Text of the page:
In the first reaction of glycolysis, the gama-phosphoryl group of an ATP molecule is transferred to the oxygen at the C-6 of glucose (magnesium ion is required as the reactive form of ATP is the chelated complex with magnesium (II) ion). This step is a direct nucleophilic attack of the hydroxyl group on the terminal phosphoryl group of the ATP molecule (Aleshin, 99). This produces glucose-6-phosphate and ADP. Hexokinase is the enzyme that catalyzes this phosphoryl-group-transfer. Hexokinase undergoes and induced-fit conformational change when it binds to glucose, which ultimately prevents the hydrolysis of ATP. It is also allosterically inhibited by physiological concentrations of its immediate product, glucose-6-phosphate. This is a mechanism by which the influx of substrate into the glycolytic pathway is controlled.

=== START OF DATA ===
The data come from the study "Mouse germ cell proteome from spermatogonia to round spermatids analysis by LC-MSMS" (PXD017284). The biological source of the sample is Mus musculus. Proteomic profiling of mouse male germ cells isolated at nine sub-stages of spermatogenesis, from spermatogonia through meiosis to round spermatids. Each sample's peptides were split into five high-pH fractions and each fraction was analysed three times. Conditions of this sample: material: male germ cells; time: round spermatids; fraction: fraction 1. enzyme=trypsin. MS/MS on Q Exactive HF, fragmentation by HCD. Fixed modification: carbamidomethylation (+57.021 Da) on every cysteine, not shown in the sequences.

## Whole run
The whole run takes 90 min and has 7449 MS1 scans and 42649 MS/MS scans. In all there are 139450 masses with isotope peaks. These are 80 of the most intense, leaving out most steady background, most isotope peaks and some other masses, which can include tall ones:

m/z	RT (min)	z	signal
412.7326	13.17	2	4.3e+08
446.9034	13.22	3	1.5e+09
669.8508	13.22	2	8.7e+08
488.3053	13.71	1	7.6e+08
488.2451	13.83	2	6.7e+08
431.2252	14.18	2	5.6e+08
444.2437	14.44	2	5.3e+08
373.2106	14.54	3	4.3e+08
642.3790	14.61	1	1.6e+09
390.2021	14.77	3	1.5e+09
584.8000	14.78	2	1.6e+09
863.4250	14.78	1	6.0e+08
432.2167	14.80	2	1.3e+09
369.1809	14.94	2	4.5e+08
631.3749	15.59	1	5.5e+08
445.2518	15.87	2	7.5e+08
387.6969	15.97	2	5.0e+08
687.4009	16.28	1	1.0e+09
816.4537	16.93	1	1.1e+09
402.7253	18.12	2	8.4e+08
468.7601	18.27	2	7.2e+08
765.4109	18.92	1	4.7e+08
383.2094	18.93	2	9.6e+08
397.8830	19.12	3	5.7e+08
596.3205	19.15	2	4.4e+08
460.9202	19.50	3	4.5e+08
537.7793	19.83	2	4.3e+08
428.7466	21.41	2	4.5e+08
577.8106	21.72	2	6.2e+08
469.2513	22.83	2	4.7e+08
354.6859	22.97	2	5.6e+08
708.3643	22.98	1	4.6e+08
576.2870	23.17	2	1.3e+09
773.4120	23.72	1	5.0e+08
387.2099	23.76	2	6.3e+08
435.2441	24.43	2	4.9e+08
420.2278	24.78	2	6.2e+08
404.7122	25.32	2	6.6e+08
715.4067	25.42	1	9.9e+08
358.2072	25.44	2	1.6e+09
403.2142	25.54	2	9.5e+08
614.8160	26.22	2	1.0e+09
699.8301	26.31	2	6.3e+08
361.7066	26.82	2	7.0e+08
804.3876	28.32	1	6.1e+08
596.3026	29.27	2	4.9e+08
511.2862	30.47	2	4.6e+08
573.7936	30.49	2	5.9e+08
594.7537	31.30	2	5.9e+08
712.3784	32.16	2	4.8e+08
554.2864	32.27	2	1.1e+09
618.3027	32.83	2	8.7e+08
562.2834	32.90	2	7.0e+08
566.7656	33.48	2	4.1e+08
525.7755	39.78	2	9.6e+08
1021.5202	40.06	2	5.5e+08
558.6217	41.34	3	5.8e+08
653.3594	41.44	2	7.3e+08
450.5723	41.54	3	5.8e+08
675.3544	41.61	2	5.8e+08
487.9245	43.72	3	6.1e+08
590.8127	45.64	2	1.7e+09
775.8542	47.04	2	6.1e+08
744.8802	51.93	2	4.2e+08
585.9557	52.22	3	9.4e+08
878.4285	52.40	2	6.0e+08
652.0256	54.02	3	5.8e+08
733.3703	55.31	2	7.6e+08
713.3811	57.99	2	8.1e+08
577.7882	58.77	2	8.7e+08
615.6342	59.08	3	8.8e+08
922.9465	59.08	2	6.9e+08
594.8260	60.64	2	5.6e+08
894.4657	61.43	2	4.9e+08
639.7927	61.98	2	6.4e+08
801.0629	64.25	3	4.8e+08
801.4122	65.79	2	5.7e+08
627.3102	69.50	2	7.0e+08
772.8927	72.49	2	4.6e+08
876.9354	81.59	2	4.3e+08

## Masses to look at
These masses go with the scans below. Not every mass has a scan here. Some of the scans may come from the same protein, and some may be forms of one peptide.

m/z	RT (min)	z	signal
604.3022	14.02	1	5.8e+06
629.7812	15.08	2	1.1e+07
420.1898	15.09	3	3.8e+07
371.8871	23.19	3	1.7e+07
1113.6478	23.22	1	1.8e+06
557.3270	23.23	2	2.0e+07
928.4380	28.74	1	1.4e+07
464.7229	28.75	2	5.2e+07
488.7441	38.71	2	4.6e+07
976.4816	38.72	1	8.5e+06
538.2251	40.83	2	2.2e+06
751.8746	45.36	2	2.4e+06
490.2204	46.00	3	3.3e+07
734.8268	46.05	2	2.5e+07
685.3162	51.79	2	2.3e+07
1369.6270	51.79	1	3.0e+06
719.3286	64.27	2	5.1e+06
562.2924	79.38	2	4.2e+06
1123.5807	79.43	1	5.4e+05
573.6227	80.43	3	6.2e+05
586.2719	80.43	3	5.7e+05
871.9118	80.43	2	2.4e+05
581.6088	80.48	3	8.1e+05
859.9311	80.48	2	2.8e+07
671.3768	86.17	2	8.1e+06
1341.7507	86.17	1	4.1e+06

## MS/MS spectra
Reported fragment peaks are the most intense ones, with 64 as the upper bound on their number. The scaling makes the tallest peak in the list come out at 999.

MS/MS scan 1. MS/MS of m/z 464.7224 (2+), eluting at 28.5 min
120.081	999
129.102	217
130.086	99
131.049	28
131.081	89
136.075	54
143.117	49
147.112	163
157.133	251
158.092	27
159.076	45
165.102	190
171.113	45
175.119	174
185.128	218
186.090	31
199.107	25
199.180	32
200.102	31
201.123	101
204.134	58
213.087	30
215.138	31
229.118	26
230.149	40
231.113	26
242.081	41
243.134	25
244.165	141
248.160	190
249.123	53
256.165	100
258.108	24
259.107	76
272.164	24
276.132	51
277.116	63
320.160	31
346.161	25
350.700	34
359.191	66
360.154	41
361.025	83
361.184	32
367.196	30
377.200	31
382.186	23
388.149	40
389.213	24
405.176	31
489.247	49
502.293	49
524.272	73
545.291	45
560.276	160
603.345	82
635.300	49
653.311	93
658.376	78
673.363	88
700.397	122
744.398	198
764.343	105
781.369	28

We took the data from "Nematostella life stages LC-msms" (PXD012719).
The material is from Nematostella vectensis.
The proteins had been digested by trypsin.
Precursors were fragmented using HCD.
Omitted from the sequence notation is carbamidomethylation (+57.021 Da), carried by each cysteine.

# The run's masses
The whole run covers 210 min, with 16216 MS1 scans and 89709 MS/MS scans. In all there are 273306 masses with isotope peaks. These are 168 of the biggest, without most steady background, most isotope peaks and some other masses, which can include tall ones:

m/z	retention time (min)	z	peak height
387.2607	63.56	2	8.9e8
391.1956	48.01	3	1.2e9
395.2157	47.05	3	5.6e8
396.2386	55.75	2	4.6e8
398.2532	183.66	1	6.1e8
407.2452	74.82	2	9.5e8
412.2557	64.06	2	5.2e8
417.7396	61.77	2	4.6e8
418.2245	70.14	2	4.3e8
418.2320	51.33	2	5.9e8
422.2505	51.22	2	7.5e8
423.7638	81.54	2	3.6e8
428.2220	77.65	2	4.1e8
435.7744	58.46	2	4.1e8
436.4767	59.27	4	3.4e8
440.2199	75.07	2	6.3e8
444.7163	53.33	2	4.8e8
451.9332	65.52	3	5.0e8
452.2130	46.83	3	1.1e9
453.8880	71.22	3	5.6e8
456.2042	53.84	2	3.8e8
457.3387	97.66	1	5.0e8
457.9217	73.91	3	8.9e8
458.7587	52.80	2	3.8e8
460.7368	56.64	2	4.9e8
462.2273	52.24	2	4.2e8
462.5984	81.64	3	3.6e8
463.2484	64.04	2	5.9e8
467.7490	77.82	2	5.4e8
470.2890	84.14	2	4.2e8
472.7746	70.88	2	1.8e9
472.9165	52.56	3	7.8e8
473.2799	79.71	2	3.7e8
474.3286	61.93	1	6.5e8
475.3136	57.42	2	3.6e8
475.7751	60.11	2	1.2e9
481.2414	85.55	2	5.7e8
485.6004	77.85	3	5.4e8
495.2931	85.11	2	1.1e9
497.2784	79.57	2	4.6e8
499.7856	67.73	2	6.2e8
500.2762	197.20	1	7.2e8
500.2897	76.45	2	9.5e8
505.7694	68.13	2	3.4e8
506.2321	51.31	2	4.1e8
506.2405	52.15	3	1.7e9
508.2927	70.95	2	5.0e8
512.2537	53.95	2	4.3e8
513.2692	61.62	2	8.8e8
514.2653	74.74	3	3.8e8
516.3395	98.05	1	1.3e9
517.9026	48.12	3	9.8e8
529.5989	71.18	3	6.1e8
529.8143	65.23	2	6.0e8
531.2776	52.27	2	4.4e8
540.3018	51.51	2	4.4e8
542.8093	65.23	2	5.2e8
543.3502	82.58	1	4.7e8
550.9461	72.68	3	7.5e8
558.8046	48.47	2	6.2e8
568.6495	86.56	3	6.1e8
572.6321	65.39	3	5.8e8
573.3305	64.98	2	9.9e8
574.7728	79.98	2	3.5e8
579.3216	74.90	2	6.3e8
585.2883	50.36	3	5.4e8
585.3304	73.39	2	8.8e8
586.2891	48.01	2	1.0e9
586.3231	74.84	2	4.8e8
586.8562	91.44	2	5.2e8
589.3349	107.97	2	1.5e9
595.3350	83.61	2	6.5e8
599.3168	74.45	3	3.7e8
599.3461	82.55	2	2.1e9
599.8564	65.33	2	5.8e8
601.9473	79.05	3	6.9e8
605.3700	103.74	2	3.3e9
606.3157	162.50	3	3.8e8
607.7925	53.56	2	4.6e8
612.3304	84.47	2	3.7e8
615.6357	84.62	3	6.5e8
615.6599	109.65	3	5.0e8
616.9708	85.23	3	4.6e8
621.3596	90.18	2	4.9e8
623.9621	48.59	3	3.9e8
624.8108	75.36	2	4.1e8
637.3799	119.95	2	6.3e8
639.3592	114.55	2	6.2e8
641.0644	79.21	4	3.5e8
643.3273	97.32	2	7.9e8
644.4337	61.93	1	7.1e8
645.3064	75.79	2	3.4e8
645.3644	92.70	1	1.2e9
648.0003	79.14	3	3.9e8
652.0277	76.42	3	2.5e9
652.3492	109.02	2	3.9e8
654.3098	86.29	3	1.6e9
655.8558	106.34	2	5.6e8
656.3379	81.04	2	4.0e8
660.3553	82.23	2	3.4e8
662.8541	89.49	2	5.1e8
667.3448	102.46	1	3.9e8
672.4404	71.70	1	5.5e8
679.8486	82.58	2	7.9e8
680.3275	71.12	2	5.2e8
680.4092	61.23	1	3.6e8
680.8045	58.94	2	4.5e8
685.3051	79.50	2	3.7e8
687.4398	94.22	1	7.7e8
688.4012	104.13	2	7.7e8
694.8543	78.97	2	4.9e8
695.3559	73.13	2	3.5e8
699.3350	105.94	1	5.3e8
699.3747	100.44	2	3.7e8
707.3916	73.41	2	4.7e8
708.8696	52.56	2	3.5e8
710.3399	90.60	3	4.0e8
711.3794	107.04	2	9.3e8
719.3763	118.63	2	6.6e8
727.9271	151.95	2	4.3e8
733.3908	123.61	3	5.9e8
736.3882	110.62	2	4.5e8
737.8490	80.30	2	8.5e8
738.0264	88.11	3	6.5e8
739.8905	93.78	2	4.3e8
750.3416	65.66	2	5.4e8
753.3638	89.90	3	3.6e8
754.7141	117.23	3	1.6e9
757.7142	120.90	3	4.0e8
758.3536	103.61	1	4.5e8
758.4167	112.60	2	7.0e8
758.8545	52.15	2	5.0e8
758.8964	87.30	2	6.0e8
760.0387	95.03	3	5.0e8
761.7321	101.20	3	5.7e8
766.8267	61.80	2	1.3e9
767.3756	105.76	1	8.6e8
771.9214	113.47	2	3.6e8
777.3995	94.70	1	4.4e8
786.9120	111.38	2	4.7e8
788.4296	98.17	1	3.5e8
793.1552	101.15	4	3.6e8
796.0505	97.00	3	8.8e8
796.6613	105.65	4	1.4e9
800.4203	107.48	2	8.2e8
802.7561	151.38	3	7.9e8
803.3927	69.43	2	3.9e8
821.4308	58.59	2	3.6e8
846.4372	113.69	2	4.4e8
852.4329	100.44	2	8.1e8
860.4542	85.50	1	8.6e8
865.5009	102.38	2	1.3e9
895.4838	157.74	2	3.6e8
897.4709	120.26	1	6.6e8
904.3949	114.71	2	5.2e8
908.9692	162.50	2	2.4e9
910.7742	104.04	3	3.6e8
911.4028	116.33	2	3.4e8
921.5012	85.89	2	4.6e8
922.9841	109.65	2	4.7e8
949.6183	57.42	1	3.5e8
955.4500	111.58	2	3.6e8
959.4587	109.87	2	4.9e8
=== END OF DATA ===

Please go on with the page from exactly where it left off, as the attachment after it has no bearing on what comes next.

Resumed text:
Glycolysis is a sequence of 10 enzyme-catalyzed reactions by which glucose is converted to pyruvate. Most of the enzymes found in this pathway are present in all living species. Moreover, they are found in the cytosol of the cells, and the conversion of one molecule of glucose to two molecules of pyruvate is also accompanied by the net conversion two molecules of ADP to two molecules of ATP. In addition to the two molecules of ATP produced, two molecules of NAD+ are reduced to NADH. In multicellular organisms, this pathway is found in all differentiated cell types.
[Colleges & Dept's] [Chemistry Dept.] [Chem 406]